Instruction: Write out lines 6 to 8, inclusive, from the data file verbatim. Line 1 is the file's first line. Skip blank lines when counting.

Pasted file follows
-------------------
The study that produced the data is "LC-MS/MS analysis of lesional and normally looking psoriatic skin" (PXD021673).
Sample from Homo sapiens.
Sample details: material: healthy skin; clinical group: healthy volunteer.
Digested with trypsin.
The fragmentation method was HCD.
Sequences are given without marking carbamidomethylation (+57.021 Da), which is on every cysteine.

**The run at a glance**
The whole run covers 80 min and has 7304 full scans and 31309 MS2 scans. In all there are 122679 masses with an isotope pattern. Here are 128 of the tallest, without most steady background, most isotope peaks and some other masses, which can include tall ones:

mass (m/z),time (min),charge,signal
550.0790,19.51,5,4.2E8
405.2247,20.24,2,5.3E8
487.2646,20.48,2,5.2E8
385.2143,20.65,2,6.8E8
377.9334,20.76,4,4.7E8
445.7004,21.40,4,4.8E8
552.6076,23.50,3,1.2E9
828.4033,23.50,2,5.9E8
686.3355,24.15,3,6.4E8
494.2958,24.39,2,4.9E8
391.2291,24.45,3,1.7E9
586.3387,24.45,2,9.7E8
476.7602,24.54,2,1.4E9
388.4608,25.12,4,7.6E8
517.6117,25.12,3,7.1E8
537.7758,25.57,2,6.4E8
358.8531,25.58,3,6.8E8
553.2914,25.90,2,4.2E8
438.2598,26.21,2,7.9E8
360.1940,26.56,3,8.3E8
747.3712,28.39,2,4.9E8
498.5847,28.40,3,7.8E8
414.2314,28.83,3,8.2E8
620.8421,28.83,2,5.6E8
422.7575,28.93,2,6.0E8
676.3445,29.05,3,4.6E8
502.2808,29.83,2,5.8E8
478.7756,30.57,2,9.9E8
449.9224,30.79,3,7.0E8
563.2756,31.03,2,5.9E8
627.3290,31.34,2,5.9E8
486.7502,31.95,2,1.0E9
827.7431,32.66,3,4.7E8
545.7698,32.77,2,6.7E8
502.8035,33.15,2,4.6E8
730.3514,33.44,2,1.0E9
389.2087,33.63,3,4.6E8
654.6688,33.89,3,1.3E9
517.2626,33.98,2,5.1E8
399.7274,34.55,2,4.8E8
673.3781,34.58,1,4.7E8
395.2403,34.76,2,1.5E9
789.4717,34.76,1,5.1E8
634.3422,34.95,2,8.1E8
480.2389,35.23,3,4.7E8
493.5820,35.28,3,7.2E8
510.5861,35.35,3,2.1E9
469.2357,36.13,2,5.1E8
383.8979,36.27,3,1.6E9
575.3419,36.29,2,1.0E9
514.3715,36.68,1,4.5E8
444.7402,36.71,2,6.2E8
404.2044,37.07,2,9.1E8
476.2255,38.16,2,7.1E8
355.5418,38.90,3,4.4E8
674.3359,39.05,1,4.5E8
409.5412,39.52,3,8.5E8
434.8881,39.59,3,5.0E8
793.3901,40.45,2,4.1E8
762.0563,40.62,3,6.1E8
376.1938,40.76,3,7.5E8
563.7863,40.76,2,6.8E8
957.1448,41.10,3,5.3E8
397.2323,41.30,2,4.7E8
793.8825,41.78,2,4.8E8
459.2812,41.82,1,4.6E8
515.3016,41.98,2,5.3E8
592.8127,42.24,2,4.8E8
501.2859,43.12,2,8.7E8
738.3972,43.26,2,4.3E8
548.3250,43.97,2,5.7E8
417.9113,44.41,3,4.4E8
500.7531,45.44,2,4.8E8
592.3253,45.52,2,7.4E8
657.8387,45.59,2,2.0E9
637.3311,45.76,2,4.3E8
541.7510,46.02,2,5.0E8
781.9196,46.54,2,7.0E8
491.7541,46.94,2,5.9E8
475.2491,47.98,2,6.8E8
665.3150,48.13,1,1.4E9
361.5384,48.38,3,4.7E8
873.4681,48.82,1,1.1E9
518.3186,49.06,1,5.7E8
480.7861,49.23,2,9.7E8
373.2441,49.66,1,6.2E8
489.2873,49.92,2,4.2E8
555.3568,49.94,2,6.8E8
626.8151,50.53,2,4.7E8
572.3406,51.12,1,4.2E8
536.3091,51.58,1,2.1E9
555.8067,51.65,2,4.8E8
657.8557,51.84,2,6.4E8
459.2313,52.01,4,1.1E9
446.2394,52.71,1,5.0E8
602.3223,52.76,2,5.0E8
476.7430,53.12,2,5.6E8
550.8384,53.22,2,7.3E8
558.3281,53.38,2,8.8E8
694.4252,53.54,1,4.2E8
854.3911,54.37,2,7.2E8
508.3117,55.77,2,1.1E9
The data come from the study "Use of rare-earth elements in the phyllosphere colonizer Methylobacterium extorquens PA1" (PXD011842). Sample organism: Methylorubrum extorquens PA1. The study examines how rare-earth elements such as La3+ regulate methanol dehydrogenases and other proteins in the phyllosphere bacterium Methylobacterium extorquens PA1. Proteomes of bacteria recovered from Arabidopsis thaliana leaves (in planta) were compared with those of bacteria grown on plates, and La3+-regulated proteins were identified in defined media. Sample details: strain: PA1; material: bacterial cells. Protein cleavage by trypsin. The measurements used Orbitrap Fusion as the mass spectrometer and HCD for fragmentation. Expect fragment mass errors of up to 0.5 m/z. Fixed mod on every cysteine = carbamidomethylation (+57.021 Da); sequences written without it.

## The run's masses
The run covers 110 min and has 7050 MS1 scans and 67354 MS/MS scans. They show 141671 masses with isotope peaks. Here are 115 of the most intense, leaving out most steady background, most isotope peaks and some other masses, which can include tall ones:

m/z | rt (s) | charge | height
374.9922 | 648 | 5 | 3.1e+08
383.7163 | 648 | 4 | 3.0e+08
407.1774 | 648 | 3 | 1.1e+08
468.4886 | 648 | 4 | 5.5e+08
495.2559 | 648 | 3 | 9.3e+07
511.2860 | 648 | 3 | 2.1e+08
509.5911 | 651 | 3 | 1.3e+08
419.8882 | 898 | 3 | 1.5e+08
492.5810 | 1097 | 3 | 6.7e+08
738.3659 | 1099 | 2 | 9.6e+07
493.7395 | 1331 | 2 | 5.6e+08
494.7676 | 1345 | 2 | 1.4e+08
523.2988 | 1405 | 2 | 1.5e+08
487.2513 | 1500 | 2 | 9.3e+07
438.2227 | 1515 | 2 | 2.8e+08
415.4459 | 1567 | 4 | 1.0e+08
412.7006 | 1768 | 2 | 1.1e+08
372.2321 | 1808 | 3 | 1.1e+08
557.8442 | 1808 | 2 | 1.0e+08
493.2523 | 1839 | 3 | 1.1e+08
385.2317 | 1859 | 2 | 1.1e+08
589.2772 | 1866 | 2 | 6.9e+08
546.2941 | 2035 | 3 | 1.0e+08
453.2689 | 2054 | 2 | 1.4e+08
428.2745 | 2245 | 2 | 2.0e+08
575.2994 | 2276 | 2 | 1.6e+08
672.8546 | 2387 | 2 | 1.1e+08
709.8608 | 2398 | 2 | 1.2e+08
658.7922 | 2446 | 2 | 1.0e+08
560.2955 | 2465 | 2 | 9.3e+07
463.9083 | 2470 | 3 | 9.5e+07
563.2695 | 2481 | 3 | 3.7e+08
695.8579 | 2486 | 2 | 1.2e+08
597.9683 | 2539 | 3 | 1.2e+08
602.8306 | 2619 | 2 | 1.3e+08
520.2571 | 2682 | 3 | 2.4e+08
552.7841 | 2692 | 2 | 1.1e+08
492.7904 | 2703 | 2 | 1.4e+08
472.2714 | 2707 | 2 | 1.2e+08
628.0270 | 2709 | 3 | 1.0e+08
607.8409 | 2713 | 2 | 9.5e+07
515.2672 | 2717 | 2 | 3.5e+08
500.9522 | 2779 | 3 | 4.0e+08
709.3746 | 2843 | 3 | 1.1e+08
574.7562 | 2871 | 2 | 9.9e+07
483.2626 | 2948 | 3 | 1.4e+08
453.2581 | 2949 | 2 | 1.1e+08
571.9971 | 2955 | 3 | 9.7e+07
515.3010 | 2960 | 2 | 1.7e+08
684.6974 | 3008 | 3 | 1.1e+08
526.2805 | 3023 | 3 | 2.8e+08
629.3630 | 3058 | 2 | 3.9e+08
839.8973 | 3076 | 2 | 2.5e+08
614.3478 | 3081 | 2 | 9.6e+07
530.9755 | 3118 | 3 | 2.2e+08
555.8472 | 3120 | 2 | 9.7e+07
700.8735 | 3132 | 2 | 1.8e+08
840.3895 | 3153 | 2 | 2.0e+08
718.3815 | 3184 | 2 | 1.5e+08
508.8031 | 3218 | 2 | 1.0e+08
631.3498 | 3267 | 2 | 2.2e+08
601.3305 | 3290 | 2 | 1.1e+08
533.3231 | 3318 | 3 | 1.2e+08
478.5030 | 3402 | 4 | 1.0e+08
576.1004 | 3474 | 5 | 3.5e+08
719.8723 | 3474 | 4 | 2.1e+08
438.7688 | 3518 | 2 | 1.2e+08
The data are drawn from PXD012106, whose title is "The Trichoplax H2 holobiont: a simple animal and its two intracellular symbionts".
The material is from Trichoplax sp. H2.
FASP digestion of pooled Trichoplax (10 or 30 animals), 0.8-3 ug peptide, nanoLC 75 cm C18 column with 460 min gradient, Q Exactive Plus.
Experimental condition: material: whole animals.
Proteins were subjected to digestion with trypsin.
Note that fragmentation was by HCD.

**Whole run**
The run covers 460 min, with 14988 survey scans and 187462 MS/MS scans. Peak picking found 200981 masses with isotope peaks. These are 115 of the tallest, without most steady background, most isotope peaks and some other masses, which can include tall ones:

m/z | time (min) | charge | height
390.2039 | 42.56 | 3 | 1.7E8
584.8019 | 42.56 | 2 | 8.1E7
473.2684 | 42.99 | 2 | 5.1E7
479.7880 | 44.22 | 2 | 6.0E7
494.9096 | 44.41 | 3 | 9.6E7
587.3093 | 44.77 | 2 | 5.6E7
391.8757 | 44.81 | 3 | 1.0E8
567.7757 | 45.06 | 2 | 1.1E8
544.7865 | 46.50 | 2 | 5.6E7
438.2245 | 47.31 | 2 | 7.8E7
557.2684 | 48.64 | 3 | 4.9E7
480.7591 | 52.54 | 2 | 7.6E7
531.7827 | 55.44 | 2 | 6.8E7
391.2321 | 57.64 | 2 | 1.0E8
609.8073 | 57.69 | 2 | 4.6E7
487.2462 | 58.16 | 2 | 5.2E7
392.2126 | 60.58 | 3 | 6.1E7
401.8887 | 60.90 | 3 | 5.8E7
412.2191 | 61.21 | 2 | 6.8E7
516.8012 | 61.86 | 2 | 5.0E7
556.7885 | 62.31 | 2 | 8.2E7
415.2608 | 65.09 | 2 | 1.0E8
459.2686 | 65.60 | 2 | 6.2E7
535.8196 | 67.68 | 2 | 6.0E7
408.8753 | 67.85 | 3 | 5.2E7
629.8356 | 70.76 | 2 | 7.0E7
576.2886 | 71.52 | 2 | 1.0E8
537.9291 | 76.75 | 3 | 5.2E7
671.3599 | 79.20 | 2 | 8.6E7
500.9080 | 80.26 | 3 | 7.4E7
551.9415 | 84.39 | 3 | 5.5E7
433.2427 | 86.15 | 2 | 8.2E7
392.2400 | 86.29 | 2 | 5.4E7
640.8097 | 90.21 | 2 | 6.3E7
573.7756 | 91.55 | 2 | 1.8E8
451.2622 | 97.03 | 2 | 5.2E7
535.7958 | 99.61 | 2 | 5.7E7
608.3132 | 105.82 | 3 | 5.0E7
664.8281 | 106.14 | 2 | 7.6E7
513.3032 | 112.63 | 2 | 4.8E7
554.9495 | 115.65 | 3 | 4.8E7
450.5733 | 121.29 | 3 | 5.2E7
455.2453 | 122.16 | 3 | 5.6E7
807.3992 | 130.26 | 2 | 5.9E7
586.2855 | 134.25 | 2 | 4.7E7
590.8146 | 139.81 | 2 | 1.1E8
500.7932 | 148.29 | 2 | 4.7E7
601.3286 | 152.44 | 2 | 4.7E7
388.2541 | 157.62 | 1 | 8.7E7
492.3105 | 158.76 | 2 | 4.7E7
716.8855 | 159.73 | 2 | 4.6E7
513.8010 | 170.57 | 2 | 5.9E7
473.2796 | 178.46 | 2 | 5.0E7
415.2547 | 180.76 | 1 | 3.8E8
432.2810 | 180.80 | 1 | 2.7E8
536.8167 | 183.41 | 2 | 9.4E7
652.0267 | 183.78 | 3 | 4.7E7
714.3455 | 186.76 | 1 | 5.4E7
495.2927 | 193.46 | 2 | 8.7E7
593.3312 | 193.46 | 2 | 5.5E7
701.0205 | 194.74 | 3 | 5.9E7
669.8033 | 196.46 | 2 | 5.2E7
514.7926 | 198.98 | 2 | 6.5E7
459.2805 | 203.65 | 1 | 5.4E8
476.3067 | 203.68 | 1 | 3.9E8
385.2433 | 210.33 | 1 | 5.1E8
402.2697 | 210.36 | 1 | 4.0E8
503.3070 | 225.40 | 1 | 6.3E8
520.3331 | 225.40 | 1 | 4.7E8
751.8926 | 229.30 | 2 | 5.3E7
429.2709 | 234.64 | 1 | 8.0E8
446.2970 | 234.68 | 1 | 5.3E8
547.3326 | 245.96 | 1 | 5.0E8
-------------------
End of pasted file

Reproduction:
Sequences are given without marking carbamidomethylation (+57.021 Da), which is on every cysteine.

**The run at a glance**
The whole run covers 80 min and has 7304 full scans and 31309 MS2 scans. In all there are 122679 masses with an isotope pattern. Here are 128 of the tallest, without most steady background, most isotope peaks and some other masses, which can include tall ones: